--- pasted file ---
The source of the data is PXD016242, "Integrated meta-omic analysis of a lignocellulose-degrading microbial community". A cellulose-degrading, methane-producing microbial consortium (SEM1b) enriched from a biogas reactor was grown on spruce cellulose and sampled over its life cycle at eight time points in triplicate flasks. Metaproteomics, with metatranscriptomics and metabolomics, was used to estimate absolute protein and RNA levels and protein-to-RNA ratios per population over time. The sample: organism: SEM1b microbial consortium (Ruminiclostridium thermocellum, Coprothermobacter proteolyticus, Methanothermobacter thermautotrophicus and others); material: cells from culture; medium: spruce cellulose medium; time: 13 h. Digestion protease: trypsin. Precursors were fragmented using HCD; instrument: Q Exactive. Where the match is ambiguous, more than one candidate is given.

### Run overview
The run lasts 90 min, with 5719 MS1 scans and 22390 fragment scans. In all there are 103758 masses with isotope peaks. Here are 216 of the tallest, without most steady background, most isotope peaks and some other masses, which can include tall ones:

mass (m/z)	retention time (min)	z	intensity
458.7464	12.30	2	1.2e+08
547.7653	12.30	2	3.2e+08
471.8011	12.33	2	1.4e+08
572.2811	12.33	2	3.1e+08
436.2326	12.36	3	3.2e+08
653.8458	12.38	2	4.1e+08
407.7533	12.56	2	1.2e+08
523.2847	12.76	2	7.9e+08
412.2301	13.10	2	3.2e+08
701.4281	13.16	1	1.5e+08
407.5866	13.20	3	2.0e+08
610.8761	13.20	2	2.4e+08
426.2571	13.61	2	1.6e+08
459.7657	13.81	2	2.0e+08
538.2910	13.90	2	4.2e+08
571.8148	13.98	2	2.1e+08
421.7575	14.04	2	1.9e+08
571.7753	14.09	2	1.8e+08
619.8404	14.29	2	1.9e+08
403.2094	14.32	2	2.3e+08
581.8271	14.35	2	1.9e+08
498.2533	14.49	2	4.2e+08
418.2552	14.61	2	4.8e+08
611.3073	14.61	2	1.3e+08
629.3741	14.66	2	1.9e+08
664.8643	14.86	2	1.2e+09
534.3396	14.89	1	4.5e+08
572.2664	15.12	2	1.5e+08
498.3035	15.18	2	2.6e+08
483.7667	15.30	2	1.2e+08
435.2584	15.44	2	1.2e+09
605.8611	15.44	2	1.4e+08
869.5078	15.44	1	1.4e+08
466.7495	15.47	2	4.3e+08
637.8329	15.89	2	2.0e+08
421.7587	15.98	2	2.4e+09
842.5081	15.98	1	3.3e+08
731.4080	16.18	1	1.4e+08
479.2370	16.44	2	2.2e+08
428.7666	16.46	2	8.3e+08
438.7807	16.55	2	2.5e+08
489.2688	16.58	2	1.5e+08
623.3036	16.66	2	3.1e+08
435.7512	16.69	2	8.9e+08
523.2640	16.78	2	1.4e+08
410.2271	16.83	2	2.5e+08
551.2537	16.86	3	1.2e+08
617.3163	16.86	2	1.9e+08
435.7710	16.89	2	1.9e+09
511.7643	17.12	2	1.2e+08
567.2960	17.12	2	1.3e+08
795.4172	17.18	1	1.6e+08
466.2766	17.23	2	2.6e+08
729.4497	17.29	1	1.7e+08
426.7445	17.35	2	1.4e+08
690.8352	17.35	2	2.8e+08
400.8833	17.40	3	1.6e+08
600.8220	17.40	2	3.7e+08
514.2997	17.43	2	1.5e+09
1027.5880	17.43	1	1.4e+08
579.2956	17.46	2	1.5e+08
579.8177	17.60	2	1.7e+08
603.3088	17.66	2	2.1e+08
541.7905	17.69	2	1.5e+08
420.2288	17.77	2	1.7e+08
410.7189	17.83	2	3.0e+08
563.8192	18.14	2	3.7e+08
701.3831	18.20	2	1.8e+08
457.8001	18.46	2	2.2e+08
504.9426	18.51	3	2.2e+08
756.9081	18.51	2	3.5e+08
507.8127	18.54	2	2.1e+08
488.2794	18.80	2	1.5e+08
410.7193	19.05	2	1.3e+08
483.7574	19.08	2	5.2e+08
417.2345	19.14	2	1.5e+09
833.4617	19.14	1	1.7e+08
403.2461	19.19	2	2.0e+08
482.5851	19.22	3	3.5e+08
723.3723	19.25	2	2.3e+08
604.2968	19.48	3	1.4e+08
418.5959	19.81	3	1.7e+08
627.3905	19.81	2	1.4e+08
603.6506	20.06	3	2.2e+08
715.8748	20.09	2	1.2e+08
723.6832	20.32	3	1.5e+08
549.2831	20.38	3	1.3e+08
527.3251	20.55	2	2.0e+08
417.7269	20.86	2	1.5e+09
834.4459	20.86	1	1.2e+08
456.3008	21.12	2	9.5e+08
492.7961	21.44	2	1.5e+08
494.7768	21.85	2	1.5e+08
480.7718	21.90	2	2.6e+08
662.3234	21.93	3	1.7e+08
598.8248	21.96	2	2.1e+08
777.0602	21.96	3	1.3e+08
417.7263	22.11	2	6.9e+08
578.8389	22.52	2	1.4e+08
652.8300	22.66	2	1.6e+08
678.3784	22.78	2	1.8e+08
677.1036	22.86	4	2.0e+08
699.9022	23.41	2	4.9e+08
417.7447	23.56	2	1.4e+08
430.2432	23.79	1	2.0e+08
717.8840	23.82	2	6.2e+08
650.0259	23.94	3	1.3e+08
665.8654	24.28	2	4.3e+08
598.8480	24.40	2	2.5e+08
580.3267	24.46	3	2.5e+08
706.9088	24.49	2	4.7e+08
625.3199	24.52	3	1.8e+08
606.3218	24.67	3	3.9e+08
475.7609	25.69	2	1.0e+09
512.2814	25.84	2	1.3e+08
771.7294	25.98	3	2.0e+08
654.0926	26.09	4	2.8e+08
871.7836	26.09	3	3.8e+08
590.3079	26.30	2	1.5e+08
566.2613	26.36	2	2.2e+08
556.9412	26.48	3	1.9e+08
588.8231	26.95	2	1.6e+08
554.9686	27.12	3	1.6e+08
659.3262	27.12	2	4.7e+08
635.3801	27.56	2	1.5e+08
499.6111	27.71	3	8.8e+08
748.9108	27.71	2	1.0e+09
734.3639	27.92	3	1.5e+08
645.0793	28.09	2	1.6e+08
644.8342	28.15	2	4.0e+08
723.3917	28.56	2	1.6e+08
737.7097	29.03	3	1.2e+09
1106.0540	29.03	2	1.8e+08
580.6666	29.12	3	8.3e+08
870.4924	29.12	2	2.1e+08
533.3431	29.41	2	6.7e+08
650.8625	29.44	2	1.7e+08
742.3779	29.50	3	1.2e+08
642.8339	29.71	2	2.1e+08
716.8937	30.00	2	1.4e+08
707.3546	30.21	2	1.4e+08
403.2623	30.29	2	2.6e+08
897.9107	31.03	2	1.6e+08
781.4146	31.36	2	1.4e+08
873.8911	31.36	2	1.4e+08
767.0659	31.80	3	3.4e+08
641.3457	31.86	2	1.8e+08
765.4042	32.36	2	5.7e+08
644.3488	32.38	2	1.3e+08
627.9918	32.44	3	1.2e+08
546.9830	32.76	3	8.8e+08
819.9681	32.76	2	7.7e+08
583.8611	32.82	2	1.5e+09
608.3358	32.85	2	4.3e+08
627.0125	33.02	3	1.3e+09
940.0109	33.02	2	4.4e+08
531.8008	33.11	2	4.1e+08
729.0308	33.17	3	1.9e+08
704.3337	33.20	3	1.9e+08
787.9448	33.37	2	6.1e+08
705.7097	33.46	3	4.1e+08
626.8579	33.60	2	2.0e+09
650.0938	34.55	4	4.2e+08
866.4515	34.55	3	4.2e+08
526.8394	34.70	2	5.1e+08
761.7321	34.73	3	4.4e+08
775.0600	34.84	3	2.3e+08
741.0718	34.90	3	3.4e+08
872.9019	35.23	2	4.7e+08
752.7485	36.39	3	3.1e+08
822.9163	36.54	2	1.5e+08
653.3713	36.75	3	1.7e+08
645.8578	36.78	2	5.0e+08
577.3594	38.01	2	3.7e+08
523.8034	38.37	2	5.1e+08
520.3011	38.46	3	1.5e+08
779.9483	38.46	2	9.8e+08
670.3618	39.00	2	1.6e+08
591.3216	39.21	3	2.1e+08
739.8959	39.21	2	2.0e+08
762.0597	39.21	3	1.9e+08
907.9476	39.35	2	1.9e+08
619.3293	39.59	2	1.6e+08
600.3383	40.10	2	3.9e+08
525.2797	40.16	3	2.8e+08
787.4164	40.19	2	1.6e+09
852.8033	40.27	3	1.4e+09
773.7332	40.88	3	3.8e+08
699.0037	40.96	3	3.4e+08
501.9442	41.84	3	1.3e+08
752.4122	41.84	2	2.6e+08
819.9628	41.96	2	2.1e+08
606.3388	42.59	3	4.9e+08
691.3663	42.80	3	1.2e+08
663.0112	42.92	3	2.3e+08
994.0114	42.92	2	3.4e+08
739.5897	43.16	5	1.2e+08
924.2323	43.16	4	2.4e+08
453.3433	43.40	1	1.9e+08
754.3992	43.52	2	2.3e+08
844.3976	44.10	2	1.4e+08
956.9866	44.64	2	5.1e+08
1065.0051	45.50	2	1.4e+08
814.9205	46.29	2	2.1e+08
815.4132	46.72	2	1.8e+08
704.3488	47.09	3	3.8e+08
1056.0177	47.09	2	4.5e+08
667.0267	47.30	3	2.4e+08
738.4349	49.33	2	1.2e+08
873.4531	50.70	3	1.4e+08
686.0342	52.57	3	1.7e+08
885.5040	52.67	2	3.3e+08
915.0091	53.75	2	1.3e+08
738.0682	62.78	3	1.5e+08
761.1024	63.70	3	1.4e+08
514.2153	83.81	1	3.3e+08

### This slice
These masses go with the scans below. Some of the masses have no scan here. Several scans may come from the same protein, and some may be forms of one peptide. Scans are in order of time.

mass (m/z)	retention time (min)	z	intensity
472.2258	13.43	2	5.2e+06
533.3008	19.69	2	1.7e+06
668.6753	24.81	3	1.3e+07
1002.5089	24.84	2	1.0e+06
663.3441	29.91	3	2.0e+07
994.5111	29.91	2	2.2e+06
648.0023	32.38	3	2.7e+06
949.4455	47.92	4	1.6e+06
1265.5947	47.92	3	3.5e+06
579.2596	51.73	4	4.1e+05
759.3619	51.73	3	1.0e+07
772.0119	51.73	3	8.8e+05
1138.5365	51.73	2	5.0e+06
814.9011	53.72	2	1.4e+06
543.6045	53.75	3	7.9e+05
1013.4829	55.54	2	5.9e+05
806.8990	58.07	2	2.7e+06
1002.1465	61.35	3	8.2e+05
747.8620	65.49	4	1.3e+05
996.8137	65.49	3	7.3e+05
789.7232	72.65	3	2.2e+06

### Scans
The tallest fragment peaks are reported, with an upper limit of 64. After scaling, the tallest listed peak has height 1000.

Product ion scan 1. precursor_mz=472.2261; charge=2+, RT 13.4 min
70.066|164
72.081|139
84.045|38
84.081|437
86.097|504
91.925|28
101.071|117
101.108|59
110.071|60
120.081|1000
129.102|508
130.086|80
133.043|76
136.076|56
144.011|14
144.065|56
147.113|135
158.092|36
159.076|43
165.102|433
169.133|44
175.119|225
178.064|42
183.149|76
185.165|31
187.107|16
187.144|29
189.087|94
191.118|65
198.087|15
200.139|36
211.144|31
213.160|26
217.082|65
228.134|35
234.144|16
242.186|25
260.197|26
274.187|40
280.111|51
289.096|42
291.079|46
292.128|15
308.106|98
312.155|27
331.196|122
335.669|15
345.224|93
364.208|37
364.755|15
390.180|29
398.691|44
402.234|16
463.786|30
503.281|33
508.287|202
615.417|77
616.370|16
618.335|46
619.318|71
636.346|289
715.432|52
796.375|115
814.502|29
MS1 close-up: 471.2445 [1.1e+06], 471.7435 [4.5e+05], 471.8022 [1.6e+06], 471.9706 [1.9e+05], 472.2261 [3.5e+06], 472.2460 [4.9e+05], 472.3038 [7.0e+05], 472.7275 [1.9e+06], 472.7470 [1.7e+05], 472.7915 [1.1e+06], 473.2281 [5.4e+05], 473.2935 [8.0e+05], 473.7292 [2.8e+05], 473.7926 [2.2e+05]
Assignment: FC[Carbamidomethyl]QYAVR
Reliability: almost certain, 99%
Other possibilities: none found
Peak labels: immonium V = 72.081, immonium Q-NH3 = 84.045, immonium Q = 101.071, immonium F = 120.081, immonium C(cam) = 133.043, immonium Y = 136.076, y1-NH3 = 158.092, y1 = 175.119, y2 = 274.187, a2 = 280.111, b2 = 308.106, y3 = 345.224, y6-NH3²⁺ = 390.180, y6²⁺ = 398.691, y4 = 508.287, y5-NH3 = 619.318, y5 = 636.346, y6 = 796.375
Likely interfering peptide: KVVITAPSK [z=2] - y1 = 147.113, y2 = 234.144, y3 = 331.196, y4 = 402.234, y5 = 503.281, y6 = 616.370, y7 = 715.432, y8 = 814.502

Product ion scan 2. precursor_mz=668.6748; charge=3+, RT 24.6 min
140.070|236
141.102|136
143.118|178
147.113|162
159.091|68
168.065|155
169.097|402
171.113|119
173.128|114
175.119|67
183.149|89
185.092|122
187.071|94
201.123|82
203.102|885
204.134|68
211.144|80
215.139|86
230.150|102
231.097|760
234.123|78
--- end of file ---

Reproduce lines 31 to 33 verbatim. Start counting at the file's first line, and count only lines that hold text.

534.3396	14.89	1	4.5e+08
572.2664	15.12	2	1.5e+08
498.3035	15.18	2	2.6e+08